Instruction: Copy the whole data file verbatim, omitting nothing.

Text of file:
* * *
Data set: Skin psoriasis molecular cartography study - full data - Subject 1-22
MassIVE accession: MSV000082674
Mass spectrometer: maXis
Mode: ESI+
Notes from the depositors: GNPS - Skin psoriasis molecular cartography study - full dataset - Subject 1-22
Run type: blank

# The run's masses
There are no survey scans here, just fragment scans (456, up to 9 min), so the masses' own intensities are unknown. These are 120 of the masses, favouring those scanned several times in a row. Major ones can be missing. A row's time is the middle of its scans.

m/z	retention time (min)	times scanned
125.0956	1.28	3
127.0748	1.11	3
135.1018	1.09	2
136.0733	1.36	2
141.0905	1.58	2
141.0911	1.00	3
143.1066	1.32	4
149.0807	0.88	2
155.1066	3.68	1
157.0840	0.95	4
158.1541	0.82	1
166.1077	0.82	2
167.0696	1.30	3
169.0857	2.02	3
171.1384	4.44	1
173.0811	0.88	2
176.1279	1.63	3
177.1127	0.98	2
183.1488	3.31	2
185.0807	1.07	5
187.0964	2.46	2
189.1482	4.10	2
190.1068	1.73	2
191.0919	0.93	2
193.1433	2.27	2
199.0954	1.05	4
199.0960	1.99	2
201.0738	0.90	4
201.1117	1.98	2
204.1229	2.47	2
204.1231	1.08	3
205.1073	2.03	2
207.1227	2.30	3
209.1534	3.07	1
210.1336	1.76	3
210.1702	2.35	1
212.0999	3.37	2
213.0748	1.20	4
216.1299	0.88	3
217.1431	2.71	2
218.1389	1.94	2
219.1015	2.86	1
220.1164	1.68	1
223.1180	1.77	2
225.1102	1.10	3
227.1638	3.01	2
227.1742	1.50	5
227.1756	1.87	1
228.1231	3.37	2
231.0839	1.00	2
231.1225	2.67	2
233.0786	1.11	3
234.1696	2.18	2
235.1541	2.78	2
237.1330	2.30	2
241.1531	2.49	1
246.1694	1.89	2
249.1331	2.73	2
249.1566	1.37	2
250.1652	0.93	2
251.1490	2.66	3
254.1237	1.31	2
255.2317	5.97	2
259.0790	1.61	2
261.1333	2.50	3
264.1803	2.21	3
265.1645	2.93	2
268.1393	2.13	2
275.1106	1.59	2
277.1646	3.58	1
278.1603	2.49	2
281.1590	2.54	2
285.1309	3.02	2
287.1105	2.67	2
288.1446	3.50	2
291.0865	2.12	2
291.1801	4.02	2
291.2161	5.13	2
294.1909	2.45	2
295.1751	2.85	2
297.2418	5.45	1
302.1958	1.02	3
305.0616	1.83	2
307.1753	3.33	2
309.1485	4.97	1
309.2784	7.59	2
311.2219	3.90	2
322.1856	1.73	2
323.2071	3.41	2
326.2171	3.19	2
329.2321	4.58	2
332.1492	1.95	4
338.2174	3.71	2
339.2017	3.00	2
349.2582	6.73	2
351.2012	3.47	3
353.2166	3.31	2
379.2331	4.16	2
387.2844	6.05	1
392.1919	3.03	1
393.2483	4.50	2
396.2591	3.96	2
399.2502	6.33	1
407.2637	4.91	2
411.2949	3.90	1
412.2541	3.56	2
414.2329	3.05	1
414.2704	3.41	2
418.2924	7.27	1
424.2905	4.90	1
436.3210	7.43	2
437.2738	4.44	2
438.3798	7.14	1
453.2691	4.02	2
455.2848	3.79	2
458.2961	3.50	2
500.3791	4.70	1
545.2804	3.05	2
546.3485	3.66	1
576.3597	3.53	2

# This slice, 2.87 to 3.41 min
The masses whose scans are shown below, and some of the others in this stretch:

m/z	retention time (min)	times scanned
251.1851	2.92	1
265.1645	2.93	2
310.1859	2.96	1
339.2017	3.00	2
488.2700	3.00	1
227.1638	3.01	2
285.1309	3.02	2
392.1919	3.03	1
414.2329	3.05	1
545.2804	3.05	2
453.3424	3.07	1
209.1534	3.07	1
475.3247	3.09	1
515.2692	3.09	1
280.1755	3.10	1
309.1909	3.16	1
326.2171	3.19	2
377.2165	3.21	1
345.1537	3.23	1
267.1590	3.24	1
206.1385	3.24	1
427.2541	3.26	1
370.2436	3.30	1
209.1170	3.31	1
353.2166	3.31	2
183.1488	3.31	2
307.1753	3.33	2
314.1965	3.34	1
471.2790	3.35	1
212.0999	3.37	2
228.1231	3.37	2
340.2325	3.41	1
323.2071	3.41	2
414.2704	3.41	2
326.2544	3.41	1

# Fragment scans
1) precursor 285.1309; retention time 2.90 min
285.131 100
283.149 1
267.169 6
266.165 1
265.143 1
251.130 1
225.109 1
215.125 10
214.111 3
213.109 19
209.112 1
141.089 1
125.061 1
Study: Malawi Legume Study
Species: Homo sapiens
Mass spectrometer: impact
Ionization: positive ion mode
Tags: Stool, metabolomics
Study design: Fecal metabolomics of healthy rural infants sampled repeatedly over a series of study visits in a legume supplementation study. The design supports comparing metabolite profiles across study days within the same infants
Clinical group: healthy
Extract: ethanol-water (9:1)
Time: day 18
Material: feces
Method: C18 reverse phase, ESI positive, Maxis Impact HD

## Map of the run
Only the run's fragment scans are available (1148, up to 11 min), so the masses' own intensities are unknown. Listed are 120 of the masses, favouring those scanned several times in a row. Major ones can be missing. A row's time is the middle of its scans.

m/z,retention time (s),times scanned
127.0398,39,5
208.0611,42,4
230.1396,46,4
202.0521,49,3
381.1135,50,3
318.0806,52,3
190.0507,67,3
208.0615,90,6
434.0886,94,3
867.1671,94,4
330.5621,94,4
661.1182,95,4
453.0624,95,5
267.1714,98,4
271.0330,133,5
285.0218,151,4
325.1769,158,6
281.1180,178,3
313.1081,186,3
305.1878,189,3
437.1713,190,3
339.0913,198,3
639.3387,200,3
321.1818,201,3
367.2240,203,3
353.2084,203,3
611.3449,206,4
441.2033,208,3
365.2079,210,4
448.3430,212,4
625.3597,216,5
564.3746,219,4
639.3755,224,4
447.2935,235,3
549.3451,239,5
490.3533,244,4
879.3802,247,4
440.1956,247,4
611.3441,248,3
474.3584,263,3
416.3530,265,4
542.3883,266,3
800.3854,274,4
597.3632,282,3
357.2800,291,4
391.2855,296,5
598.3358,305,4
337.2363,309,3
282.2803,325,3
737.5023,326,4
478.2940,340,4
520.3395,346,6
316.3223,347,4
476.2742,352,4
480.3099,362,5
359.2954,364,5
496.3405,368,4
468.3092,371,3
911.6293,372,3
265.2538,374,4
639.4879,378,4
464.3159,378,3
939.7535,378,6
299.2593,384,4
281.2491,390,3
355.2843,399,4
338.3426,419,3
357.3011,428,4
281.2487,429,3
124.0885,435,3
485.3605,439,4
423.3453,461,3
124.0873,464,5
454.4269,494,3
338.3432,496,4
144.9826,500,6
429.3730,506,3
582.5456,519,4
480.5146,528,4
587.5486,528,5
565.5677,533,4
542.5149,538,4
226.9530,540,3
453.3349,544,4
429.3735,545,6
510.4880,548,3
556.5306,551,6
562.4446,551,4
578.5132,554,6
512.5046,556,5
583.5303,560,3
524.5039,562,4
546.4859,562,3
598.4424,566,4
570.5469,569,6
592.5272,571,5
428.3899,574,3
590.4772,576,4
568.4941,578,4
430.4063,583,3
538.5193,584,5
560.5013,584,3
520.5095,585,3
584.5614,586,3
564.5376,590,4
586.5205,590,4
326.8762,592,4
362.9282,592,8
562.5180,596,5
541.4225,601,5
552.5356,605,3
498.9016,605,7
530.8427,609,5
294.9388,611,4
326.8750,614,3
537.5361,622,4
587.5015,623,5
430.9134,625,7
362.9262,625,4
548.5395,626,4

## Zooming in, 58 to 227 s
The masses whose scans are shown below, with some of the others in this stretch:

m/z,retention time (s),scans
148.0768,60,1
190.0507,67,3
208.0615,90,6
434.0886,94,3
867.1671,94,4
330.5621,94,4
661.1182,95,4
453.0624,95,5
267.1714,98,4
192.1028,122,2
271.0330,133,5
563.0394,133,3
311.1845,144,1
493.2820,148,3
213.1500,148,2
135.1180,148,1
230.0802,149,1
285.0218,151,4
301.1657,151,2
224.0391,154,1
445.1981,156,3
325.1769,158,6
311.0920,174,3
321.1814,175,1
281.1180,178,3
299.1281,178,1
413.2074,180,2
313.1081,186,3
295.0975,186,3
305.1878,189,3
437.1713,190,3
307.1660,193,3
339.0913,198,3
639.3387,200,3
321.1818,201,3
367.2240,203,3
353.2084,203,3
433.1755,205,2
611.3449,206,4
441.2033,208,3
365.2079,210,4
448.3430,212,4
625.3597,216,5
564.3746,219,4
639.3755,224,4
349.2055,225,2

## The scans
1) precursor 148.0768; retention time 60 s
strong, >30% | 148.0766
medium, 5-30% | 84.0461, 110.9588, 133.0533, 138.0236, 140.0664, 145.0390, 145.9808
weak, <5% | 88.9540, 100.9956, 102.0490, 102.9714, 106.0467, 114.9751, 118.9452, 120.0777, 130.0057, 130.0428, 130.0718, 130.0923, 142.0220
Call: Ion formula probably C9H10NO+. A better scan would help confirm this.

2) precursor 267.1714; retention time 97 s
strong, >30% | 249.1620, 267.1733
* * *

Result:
Data set: Skin psoriasis molecular cartography study - full data - Subject 1-22
MassIVE accession: MSV000082674
Mass spectrometer: maXis
Mode: ESI+
Notes from the depositors: GNPS - Skin psoriasis molecular cartography study - full dataset - Subject 1-22
Run type: blank

# The run's masses
There are no survey scans here, just fragment scans (456, up to 9 min), so the masses' own intensities are unknown. These are 120 of the masses, favouring those scanned several times in a row. Major ones can be missing. A row's time is the middle of its scans.

m/z	retention time (min)	times scanned
125.0956	1.28	3
127.0748	1.11	3
135.1018	1.09	2
136.0733	1.36	2
141.0905	1.58	2
141.0911	1.00	3
143.1066	1.32	4
149.0807	0.88	2
155.1066	3.68	1
157.0840	0.95	4
158.1541	0.82	1
166.1077	0.82	2
167.0696	1.30	3
169.0857	2.02	3
171.1384	4.44	1
173.0811	0.88	2
176.1279	1.63	3
177.1127	0.98	2
183.1488	3.31	2
185.0807	1.07	5
187.0964	2.46	2
189.1482	4.10	2
190.1068	1.73	2
191.0919	0.93	2
193.1433	2.27	2
199.0954	1.05	4
199.0960	1.99	2
201.0738	0.90	4
201.1117	1.98	2
204.1229	2.47	2
204.1231	1.08	3
205.1073	2.03	2
207.1227	2.30	3
209.1534	3.07	1
210.1336	1.76	3
210.1702	2.35	1
212.0999	3.37	2
213.0748	1.20	4
216.1299	0.88	3
217.1431	2.71	2
218.1389	1.94	2
219.1015	2.86	1
220.1164	1.68	1
223.1180	1.77	2
225.1102	1.10	3
227.1638	3.01	2
227.1742	1.50	5
227.1756	1.87	1
228.1231	3.37	2
231.0839	1.00	2
231.1225	2.67	2
233.0786	1.11	3
234.1696	2.18	2
235.1541	2.78	2
237.1330	2.30	2
241.1531	2.49	1
246.1694	1.89	2
249.1331	2.73	2
249.1566	1.37	2
250.1652	0.93	2
251.1490	2.66	3
254.1237	1.31	2
255.2317	5.97	2
259.0790	1.61	2
261.1333	2.50	3
264.1803	2.21	3
265.1645	2.93	2
268.1393	2.13	2
275.1106	1.59	2
277.1646	3.58	1
278.1603	2.49	2
281.1590	2.54	2
285.1309	3.02	2
287.1105	2.67	2
288.1446	3.50	2
291.0865	2.12	2
291.1801	4.02	2
291.2161	5.13	2
294.1909	2.45	2
295.1751	2.85	2
297.2418	5.45	1
302.1958	1.02	3
305.0616	1.83	2
307.1753	3.33	2
309.1485	4.97	1
309.2784	7.59	2
311.2219	3.90	2
322.1856	1.73	2
323.2071	3.41	2
326.2171	3.19	2
329.2321	4.58	2
332.1492	1.95	4
338.2174	3.71	2
339.2017	3.00	2
349.2582	6.73	2
351.2012	3.47	3
353.2166	3.31	2
379.2331	4.16	2
387.2844	6.05	1
392.1919	3.03	1
393.2483	4.50	2
396.2591	3.96	2
399.2502	6.33	1
407.2637	4.91	2
411.2949	3.90	1
412.2541	3.56	2
414.2329	3.05	1
414.2704	3.41	2
418.2924	7.27	1
424.2905	4.90	1
436.3210	7.43	2
437.2738	4.44	2
438.3798	7.14	1
453.2691	4.02	2
455.2848	3.79	2
458.2961	3.50	2
500.3791	4.70	1
545.2804	3.05	2
546.3485	3.66	1
576.3597	3.53	2

# This slice, 2.87 to 3.41 min
The masses whose scans are shown below, and some of the others in this stretch:

m/z	retention time (min)	times scanned
251.1851	2.92	1
265.1645	2.93	2
310.1859	2.96	1
339.2017	3.00	2
488.2700	3.00	1
227.1638	3.01	2
285.1309	3.02	2
392.1919	3.03	1
414.2329	3.05	1
545.2804	3.05	2
453.3424	3.07	1
209.1534	3.07	1
475.3247	3.09	1
515.2692	3.09	1
280.1755	3.10	1
309.1909	3.16	1
326.2171	3.19	2
377.2165	3.21	1
345.1537	3.23	1
267.1590	3.24	1
206.1385	3.24	1
427.2541	3.26	1
370.2436	3.30	1
209.1170	3.31	1
353.2166	3.31	2
183.1488	3.31	2
307.1753	3.33	2
314.1965	3.34	1
471.2790	3.35	1
212.0999	3.37	2
228.1231	3.37	2
340.2325	3.41	1
323.2071	3.41	2
414.2704	3.41	2
326.2544	3.41	1

# Fragment scans
1) precursor 285.1309; retention time 2.90 min
285.131 100
283.149 1
267.169 6
266.165 1
265.143 1
251.130 1
225.109 1
215.125 10
214.111 3
213.109 19
209.112 1
141.089 1
125.061 1
Study: Malawi Legume Study
Species: Homo sapiens
Mass spectrometer: impact
Ionization: positive ion mode
Tags: Stool, metabolomics
Study design: Fecal metabolomics of healthy rural infants sampled repeatedly over a series of study visits in a legume supplementation study. The design supports comparing metabolite profiles across study days within the same infants
Clinical group: healthy
Extract: ethanol-water (9:1)
Time: day 18
Material: feces
Method: C18 reverse phase, ESI positive, Maxis Impact HD

## Map of the run
Only the run's fragment scans are available (1148, up to 11 min), so the masses' own intensities are unknown. Listed are 120 of the masses, favouring those scanned several times in a row. Major ones can be missing. A row's time is the middle of its scans.

m/z,retention time (s),times scanned
127.0398,39,5
208.0611,42,4
230.1396,46,4
202.0521,49,3
381.1135,50,3
318.0806,52,3
190.0507,67,3
208.0615,90,6
434.0886,94,3
867.1671,94,4
330.5621,94,4
661.1182,95,4
453.0624,95,5
267.1714,98,4
271.0330,133,5
285.0218,151,4
325.1769,158,6
281.1180,178,3
313.1081,186,3
305.1878,189,3
437.1713,190,3
339.0913,198,3
639.3387,200,3
321.1818,201,3
367.2240,203,3
353.2084,203,3
611.3449,206,4
441.2033,208,3
365.2079,210,4
448.3430,212,4
625.3597,216,5
564.3746,219,4
639.3755,224,4
447.2935,235,3
549.3451,239,5
490.3533,244,4
879.3802,247,4
440.1956,247,4
611.3441,248,3
474.3584,263,3
416.3530,265,4
542.3883,266,3
800.3854,274,4
597.3632,282,3
357.2800,291,4
391.2855,296,5
598.3358,305,4
337.2363,309,3
282.2803,325,3
737.5023,326,4
478.2940,340,4
520.3395,346,6
316.3223,347,4
476.2742,352,4
480.3099,362,5
359.2954,364,5
496.3405,368,4
468.3092,371,3
911.6293,372,3
265.2538,374,4
639.4879,378,4
464.3159,378,3
939.7535,378,6
299.2593,384,4
281.2491,390,3
355.2843,399,4
338.3426,419,3
357.3011,428,4
281.2487,429,3
124.0885,435,3
485.3605,439,4
423.3453,461,3
124.0873,464,5
454.4269,494,3
338.3432,496,4
144.9826,500,6
429.3730,506,3
582.5456,519,4
480.5146,528,4
587.5486,528,5
565.5677,533,4
542.5149,538,4
226.9530,540,3
453.3349,544,4
429.3735,545,6
510.4880,548,3
556.5306,551,6
562.4446,551,4
578.5132,554,6
512.5046,556,5
583.5303,560,3
524.5039,562,4
546.4859,562,3
598.4424,566,4
570.5469,569,6
592.5272,571,5
428.3899,574,3
590.4772,576,4
568.4941,578,4
430.4063,583,3
538.5193,584,5
560.5013,584,3
520.5095,585,3
584.5614,586,3
564.5376,590,4
586.5205,590,4
326.8762,592,4
362.9282,592,8
562.5180,596,5
541.4225,601,5
552.5356,605,3
498.9016,605,7
530.8427,609,5
294.9388,611,4
326.8750,614,3
537.5361,622,4
587.5015,623,5
430.9134,625,7
362.9262,625,4
548.5395,626,4

## Zooming in, 58 to 227 s
The masses whose scans are shown below, with some of the others in this stretch:

m/z,retention time (s),scans
148.0768,60,1
190.0507,67,3
208.0615,90,6
434.0886,94,3
867.1671,94,4
330.5621,94,4
661.1182,95,4
453.0624,95,5
267.1714,98,4
192.1028,122,2
271.0330,133,5
563.0394,133,3
311.1845,144,1
493.2820,148,3
213.1500,148,2
135.1180,148,1
230.0802,149,1
285.0218,151,4
301.1657,151,2
224.0391,154,1
445.1981,156,3
325.1769,158,6
311.0920,174,3
321.1814,175,1
281.1180,178,3
299.1281,178,1
413.2074,180,2
313.1081,186,3
295.0975,186,3
305.1878,189,3
437.1713,190,3
307.1660,193,3
339.0913,198,3
639.3387,200,3
321.1818,201,3
367.2240,203,3
353.2084,203,3
433.1755,205,2
611.3449,206,4
441.2033,208,3
365.2079,210,4
448.3430,212,4
625.3597,216,5
564.3746,219,4
639.3755,224,4
349.2055,225,2

## The scans
1) precursor 148.0768; retention time 60 s
strong, >30% | 148.0766
medium, 5-30% | 84.0461, 110.9588, 133.0533, 138.0236, 140.0664, 145.0390, 145.9808
weak, <5% | 88.9540, 100.9956, 102.0490, 102.9714, 106.0467, 114.9751, 118.9452, 120.0777, 130.0057, 130.0428, 130.0718, 130.0923, 142.0220
Call: Ion formula probably C9H10NO+. A better scan would help confirm this.

2) precursor 267.1714; retention time 97 s
strong, >30% | 249.1620, 267.1733